By Oliver O’Donovan
Then the Lord answered Job out of the whirlwind (Job 38:1)
So began our Old Testament lesson — in the wrong place, of course. It is like playing the last movement of Beethoven’s Fifth Symphony without the great buildup that leads into it. This climax does not spring out of nothing, but crashes in upon the wild, mantic invocations of Elihu’s speech: At this my heart pounds and leaps from its place. Listen! Listen to the roar of his voice, to the rumbling that comes from his mouth! (37:1f.) Then the Lord answered Job out of the whirlwind.
And once we have begun, where are we to stop? Even Job cannot interrupt that wild, foaming nature-poetry. The Lord goes on and on. And so should we, to the dawning of the day, the springs of the ocean, the storehouses of snow and hail, the rain, the stars, the clouds, until we come to the animal kingdom, the lion, the mountain goat, the wild ass and ox, the desert ostrich, who provides the moment of comedy, the high-strung horse, the soaring hawk and finally ferocious Behemoth and Leviathan, hippopotamus and crocodile. Behemoth will not be led by the nose, Leviathan will not be played with, as with a bird. And the Book of Job will not be drawn out by the lectionary maker’s fishhook into little round-games of 20 verses apiece, suitable for an afternoon Eucharist. There is nowhere to begin, nowhere to end the Book of Job, except the beginning and the end.
But there is a center point, a moment at which everything comes together. And here it is: the Lord answered Job out of the whirlwind. Here is God, the Lord answered; here is man, the Lord answered Job; and here is nature, The Lord answered Job out of the whirlwind. Let us take nature first. Why the whirlwind? Well, we need to go back.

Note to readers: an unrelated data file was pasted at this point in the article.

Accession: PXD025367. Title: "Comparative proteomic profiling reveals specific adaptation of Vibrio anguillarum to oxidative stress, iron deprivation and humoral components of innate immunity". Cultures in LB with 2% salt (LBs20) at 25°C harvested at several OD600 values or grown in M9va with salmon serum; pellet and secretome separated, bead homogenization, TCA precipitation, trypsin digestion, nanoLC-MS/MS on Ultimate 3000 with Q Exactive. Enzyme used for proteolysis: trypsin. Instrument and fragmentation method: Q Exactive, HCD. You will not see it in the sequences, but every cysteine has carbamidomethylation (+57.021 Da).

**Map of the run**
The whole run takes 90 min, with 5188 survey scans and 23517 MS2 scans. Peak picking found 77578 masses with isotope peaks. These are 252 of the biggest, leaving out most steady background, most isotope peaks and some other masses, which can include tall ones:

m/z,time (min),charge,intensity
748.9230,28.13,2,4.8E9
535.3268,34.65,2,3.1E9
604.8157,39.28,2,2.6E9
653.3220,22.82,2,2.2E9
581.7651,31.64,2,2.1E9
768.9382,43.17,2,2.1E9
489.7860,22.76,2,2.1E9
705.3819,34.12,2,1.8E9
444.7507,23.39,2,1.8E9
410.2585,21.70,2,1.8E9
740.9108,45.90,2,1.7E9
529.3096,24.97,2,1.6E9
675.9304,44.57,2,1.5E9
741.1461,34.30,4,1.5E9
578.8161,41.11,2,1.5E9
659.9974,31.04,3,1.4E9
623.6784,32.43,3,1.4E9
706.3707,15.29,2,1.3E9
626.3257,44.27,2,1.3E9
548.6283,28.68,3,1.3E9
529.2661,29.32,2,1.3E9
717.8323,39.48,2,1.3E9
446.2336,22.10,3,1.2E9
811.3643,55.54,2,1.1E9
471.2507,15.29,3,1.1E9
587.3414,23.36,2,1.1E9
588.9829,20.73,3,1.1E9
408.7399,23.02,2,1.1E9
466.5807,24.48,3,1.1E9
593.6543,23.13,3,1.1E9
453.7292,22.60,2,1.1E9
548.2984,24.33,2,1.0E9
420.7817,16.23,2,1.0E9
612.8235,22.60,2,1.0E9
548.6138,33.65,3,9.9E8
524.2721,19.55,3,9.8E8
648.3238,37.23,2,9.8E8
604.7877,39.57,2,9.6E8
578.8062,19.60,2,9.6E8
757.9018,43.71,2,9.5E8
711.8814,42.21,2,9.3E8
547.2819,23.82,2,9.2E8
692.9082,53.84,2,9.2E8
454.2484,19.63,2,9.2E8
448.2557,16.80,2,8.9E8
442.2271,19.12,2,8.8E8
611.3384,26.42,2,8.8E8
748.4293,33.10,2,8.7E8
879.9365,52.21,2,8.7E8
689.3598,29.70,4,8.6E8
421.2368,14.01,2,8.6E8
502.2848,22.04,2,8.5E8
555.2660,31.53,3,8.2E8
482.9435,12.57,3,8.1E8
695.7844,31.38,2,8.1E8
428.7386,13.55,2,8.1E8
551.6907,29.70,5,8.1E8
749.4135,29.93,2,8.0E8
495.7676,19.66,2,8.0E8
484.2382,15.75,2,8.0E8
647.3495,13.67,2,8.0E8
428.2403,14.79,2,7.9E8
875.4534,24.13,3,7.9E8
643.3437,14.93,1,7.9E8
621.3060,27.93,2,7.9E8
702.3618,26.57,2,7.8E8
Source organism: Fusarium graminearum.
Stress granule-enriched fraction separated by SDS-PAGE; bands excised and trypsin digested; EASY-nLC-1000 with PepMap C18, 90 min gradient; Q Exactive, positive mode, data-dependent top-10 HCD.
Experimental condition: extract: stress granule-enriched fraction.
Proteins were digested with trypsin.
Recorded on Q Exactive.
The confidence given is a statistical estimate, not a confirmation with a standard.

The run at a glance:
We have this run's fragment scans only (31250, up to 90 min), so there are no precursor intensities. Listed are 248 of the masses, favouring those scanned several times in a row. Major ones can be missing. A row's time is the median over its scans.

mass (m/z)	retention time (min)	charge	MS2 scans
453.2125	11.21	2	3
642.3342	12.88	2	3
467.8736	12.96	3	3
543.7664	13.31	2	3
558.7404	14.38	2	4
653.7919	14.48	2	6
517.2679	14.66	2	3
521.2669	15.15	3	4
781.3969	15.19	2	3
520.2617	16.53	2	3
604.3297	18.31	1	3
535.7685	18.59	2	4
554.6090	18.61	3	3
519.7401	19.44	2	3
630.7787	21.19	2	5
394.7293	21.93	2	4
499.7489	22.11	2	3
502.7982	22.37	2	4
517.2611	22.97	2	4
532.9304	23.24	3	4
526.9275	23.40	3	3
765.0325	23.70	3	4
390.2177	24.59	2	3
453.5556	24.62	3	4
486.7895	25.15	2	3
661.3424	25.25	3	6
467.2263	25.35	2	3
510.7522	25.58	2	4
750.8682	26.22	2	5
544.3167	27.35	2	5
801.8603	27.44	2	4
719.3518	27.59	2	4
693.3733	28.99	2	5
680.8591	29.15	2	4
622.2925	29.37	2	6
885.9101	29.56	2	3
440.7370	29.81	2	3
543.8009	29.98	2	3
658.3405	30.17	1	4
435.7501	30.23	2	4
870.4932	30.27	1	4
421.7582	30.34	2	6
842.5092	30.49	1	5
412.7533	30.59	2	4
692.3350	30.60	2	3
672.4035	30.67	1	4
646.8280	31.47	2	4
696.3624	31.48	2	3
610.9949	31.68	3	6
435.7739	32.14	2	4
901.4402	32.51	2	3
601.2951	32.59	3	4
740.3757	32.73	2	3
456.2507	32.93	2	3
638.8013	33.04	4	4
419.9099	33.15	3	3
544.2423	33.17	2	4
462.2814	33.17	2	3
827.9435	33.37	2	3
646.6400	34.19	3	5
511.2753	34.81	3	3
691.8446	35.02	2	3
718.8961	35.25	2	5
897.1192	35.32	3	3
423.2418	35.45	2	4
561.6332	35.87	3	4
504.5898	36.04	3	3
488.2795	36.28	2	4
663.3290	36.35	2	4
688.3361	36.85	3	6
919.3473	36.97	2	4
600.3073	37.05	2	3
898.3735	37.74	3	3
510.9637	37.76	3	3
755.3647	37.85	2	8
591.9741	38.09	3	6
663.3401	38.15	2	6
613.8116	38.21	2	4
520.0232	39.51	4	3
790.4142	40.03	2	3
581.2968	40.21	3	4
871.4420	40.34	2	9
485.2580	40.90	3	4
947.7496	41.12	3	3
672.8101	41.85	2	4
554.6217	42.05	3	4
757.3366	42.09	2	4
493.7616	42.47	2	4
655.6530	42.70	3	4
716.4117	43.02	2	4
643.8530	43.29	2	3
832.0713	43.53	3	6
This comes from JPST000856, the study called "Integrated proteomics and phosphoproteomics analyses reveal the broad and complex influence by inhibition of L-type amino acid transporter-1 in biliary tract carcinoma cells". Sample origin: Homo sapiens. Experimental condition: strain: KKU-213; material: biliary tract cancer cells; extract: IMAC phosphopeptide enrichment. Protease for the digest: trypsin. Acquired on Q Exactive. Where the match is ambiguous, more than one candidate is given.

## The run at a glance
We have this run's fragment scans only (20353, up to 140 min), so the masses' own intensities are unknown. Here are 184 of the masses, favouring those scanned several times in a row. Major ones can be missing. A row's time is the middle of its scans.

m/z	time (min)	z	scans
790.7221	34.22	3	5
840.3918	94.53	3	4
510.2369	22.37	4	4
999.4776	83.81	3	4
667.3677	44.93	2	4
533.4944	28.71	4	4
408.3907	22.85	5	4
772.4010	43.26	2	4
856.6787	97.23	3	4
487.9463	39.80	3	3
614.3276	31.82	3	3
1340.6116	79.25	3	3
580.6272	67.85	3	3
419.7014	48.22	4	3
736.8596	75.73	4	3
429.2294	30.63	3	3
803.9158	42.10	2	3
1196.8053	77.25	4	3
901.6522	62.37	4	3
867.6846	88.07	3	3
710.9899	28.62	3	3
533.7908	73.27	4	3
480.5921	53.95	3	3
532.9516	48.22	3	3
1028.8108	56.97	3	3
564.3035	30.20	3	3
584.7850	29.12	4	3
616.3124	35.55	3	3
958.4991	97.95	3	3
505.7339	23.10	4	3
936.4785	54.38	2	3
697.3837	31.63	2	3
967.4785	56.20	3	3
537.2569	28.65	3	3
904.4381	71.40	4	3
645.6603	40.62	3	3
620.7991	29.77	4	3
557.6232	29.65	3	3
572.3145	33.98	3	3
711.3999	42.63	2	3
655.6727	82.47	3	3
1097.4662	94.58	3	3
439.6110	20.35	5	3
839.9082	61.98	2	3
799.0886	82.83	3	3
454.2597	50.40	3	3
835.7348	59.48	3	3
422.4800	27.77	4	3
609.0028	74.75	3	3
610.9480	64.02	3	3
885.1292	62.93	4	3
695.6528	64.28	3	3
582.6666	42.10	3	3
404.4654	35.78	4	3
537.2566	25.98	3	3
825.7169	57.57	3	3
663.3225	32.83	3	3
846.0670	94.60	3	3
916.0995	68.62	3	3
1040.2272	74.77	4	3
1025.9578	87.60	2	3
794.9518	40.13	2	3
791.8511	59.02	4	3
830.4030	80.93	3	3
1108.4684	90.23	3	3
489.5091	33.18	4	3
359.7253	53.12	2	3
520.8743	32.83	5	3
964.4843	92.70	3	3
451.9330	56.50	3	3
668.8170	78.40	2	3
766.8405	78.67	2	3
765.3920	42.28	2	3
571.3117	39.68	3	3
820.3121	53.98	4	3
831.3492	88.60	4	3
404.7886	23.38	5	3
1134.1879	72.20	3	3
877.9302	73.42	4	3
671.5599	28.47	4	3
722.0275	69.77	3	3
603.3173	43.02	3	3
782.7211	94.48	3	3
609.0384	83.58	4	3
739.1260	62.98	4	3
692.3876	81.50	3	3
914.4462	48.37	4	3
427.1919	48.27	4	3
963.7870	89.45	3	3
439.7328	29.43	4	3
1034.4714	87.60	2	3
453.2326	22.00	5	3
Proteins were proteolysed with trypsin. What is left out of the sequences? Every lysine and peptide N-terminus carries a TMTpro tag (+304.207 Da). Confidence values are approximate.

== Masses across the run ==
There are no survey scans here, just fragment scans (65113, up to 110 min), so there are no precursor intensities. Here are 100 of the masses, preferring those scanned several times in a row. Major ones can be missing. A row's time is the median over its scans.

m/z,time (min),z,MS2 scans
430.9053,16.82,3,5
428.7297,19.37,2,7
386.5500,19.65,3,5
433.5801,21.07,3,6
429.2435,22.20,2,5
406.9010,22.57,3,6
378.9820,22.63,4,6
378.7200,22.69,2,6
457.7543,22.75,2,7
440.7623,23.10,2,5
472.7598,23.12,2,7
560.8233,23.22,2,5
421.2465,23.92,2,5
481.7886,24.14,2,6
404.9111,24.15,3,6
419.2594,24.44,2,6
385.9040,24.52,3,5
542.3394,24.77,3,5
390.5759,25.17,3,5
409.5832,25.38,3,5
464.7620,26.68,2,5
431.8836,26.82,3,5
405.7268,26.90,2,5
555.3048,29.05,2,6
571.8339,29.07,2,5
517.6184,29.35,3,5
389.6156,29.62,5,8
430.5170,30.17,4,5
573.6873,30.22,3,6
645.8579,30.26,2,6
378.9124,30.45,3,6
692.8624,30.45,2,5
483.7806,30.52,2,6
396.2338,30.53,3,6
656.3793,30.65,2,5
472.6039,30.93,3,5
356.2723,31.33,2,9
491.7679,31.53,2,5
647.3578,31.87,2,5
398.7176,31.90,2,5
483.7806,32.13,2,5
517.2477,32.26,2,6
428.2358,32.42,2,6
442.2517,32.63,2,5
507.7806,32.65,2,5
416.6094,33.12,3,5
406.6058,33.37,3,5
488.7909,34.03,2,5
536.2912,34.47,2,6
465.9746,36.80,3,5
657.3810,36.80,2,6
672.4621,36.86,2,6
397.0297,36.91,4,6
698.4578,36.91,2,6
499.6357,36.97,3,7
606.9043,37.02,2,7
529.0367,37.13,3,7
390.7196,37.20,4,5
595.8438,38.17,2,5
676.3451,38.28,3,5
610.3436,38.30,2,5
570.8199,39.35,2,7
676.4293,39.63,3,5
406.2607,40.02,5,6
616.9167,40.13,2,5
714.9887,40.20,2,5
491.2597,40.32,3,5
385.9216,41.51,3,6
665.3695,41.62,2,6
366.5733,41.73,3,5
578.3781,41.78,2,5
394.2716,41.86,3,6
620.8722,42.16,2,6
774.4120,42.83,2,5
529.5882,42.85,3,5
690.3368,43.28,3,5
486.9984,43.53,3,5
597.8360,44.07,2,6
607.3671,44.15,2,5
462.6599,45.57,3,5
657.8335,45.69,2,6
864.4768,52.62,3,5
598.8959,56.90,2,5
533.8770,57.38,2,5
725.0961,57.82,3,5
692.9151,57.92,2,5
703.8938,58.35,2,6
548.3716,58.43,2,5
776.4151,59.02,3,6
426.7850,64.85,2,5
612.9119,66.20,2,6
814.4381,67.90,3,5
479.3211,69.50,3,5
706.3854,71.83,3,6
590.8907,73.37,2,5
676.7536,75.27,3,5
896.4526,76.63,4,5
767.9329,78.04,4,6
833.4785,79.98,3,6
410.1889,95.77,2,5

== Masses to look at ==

The author has set his drama within the framework of a simple morality tale. That framework story tells of a righteous and patient man, whom God permits to be tested, to prove the sincerity of his devotion. He responds to his miseries with serenity, and reproves his wife when in her despair she tempts him to despair, too. Three friends visit him, and sit struck dumb before the sight of his humiliations.
And in the end he receives the reward of his patience. Into that shell our author has poured his poetry, the exchanges between Job and his friends, and the contrast between the narrative shell and the poetic filling is one of the things his book is about. The narrative looks at the sufferer from outside. The poetry takes us inside. Read through from chapter one to chapter three in one sitting, in order to feel the shuddering jolt as this exemplary model of patience opens his mouth: Let the day perish wherein I was born, and the night which said “A man-child is conceived.” Let that day be darkness! May God above not seek it, nor light shine upon it! The flood of self-loathing and resentment bursts from its prison, that turmoil of pathos which is the underside of all suffering.
From then on everything happens the way we did not expect. The first friend replies with great patience and understanding. He encourages Job to believe that God will yet be good to him, if he can only wait and trust. In response Job turns on the three of them angrily, and accuses them of taunting him. And as the speeches proceed and the friends’ answers move from encouragement to reproof, and finally to outrage, it is Job who makes the running. He drags them into the maelstrom of his own unquenchable fury.
The pathos of suffering is very unreasonable. It pits Job against the universe. He demands that everyone takes sides, and when they try to reconcile him with the way things happen in God’s universe, he takes it as a direct affront. He can bear nobody near him but sworn partisans. And his friends are shocked, and rightly so, at the demand that God should maintain the right of a man with God, like that of a man with his neighbor (16:21).
Now, there is a touch of Prometheus about Job, and our culture has its moments of sympathy for Prometheus. We are tempted to approve of the demand that God should be dragged into court. And sometimes Christians have approved this in their enthusiasm to see Job as a prophet of Christ: I know that my redeemer lives! But the author does not approve. He does not see the problem of suffering in the light that Job sees it: why is God allowed to get away with it? He sees the problem as why the sufferer is imprisoned in contradiction.